Your first sentence:
He was playing the piano with his eyes closed.
... conveys what I suspect is your intended meaning: the subject, with his eyes closed, was playing the piano.
Your second sentence:
He was playing the piano, closing his eyes.
... conveys something different: the subject, while playing the piano, lowered his eyelids.
The first sentence uses the past participle of the verb close as an adjective, indicating that his eyes were closed while he played the piano. The second sentence uses the gerund-participle closing to indicate action—the closing of his eyes—that was in progress as the past action of playing the piano took place.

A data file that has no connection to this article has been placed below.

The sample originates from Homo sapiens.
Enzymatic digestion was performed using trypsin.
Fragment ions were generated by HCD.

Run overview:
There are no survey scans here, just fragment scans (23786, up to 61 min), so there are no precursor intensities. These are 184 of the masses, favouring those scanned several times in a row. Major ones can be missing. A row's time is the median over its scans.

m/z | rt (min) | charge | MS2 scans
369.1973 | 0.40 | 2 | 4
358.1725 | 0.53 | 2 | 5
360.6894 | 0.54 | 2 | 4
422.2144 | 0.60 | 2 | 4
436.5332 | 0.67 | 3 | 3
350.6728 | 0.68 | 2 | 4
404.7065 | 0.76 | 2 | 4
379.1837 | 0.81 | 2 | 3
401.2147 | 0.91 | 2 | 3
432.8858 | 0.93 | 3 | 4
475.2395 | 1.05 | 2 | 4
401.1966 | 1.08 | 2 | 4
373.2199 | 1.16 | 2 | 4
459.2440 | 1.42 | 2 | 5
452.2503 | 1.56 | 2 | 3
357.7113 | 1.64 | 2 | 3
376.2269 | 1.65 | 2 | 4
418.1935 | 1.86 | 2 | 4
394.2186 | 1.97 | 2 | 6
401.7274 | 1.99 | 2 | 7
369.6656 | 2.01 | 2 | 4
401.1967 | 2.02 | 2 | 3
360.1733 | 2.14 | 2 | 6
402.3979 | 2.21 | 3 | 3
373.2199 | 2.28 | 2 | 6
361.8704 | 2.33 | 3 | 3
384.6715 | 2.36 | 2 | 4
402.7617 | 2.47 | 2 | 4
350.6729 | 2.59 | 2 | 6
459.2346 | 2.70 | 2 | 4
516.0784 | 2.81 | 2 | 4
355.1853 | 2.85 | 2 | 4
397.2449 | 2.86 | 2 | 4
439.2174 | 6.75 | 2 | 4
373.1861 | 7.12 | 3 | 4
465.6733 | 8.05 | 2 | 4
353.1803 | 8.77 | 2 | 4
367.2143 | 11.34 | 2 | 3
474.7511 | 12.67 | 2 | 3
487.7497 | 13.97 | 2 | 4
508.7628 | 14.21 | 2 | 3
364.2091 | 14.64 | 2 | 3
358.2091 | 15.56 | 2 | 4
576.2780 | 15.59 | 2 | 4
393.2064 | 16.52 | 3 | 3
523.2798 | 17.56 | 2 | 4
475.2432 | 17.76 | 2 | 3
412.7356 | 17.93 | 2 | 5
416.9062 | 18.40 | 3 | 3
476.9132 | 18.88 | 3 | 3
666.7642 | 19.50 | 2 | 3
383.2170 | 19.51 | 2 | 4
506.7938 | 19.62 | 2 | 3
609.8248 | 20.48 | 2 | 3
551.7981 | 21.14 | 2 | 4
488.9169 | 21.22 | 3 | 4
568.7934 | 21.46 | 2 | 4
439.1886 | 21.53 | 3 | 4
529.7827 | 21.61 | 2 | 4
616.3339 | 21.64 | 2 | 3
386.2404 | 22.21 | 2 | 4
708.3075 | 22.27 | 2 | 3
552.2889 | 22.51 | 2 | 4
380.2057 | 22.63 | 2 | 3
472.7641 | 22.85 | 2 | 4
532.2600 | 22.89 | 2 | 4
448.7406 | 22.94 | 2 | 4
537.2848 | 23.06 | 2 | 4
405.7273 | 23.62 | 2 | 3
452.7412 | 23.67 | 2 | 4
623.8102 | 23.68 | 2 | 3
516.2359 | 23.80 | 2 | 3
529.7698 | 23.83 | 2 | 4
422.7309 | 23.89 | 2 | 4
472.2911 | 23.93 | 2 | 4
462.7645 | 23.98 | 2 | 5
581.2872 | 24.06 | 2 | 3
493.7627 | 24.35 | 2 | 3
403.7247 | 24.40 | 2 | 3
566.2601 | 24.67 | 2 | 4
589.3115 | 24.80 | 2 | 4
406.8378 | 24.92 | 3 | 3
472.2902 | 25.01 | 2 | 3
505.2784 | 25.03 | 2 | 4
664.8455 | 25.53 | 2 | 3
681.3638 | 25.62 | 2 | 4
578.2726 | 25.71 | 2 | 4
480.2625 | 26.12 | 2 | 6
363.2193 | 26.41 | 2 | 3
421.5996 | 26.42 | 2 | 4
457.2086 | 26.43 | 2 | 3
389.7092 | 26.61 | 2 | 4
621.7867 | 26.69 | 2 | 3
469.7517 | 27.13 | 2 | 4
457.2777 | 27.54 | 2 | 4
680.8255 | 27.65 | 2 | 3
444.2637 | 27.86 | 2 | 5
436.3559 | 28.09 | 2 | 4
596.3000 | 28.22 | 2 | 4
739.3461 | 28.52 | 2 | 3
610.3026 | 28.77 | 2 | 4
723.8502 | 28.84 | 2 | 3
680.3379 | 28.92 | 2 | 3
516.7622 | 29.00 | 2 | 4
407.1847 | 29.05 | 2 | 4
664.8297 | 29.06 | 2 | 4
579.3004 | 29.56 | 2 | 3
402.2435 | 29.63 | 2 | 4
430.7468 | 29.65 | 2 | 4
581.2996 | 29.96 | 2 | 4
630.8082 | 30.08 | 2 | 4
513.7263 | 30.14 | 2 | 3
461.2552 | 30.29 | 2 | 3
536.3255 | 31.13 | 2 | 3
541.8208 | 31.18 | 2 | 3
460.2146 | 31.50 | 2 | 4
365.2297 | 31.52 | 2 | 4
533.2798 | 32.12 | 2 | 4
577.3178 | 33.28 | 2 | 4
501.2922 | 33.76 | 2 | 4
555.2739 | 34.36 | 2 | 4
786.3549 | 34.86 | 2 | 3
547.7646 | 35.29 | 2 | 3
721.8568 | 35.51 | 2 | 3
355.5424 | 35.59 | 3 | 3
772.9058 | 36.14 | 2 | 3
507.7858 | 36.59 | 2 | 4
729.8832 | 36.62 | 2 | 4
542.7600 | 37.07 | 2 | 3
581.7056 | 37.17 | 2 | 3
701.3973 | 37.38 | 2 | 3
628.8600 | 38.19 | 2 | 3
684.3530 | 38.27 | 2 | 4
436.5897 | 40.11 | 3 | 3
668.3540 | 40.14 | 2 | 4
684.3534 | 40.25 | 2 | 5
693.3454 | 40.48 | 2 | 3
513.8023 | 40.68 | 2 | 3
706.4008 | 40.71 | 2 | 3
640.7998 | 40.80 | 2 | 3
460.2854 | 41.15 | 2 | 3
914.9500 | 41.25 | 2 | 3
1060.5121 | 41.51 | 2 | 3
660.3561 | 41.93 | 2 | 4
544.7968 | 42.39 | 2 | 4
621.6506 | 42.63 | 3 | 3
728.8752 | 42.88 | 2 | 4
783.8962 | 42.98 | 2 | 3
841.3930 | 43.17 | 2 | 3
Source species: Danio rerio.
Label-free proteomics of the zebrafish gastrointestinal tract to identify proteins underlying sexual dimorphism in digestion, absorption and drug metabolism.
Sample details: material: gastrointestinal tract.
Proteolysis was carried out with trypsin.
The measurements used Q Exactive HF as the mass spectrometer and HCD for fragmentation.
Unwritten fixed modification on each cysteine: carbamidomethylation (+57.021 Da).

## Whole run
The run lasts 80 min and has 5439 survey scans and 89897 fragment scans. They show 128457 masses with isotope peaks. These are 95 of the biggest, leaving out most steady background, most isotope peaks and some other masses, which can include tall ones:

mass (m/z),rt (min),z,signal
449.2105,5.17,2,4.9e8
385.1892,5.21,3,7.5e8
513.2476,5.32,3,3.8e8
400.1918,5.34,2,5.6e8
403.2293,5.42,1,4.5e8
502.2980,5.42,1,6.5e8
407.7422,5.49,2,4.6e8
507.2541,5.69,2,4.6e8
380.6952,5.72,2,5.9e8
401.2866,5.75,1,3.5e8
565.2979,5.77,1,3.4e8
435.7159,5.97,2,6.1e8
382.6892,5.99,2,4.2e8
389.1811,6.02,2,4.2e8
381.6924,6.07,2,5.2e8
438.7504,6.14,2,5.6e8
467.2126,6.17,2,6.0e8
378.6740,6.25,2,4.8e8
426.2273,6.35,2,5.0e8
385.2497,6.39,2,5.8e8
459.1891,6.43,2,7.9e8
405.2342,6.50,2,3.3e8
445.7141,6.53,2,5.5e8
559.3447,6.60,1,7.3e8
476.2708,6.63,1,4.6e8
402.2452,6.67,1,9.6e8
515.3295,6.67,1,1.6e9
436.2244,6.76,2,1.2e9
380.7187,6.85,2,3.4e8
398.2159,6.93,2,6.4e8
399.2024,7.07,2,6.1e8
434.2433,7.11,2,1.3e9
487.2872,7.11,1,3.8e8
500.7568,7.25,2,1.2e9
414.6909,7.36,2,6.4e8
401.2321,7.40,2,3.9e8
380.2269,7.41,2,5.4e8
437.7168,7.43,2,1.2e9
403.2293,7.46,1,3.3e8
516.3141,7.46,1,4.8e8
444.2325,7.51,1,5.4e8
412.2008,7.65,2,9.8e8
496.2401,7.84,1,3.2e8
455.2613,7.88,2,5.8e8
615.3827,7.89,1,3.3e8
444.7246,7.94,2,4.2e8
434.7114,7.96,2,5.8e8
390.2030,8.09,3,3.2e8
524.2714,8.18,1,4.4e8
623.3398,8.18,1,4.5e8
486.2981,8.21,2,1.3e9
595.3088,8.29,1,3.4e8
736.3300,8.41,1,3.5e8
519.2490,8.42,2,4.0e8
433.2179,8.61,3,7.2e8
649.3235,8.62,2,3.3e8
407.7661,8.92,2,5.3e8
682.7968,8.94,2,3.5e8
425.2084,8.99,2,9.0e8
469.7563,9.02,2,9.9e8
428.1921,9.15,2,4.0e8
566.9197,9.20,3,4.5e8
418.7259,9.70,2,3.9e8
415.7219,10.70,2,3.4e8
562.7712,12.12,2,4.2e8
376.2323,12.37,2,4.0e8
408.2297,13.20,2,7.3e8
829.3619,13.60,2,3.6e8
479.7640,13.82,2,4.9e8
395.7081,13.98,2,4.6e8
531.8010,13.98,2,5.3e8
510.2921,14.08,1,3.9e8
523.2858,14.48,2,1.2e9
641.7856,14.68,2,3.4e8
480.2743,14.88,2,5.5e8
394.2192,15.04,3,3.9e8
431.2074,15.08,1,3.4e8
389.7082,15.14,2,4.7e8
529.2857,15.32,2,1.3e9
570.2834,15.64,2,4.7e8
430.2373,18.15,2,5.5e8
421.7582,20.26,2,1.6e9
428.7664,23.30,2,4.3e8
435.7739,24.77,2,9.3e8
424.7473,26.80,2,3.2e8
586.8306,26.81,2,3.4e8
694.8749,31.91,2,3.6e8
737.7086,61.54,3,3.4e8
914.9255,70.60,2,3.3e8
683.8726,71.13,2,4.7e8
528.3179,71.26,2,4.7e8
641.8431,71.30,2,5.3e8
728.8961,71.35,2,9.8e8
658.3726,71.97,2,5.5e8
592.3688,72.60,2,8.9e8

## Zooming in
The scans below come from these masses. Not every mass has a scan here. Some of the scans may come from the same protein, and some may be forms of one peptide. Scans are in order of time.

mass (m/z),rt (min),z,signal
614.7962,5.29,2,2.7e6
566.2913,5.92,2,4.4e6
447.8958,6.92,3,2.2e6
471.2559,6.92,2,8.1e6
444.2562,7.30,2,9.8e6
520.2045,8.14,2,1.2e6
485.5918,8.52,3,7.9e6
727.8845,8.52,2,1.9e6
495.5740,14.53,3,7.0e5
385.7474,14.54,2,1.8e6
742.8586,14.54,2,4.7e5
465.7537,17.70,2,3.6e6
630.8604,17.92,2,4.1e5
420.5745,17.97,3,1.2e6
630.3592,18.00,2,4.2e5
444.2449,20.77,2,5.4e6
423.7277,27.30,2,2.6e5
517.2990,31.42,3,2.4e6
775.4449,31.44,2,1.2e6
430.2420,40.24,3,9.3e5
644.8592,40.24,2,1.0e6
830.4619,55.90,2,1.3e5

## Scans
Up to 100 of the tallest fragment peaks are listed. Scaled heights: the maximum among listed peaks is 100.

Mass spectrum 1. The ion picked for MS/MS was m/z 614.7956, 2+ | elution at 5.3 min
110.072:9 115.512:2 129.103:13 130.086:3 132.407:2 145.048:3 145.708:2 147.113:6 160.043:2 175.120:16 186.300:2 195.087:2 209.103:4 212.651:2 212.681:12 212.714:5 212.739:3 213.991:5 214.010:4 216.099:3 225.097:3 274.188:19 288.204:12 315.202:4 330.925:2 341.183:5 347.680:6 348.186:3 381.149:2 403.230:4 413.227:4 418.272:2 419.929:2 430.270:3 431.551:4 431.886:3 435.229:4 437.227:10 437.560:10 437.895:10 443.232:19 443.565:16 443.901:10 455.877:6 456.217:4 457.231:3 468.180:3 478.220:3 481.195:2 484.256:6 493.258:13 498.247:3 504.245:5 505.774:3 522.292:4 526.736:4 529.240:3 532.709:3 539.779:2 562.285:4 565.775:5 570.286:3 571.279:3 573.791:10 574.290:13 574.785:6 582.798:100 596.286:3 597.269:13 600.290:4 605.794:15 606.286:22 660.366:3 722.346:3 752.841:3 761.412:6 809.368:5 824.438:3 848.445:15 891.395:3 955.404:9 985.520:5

Most native speakers would describe the piano player just as you have in the first sentence. It's idiomatic English.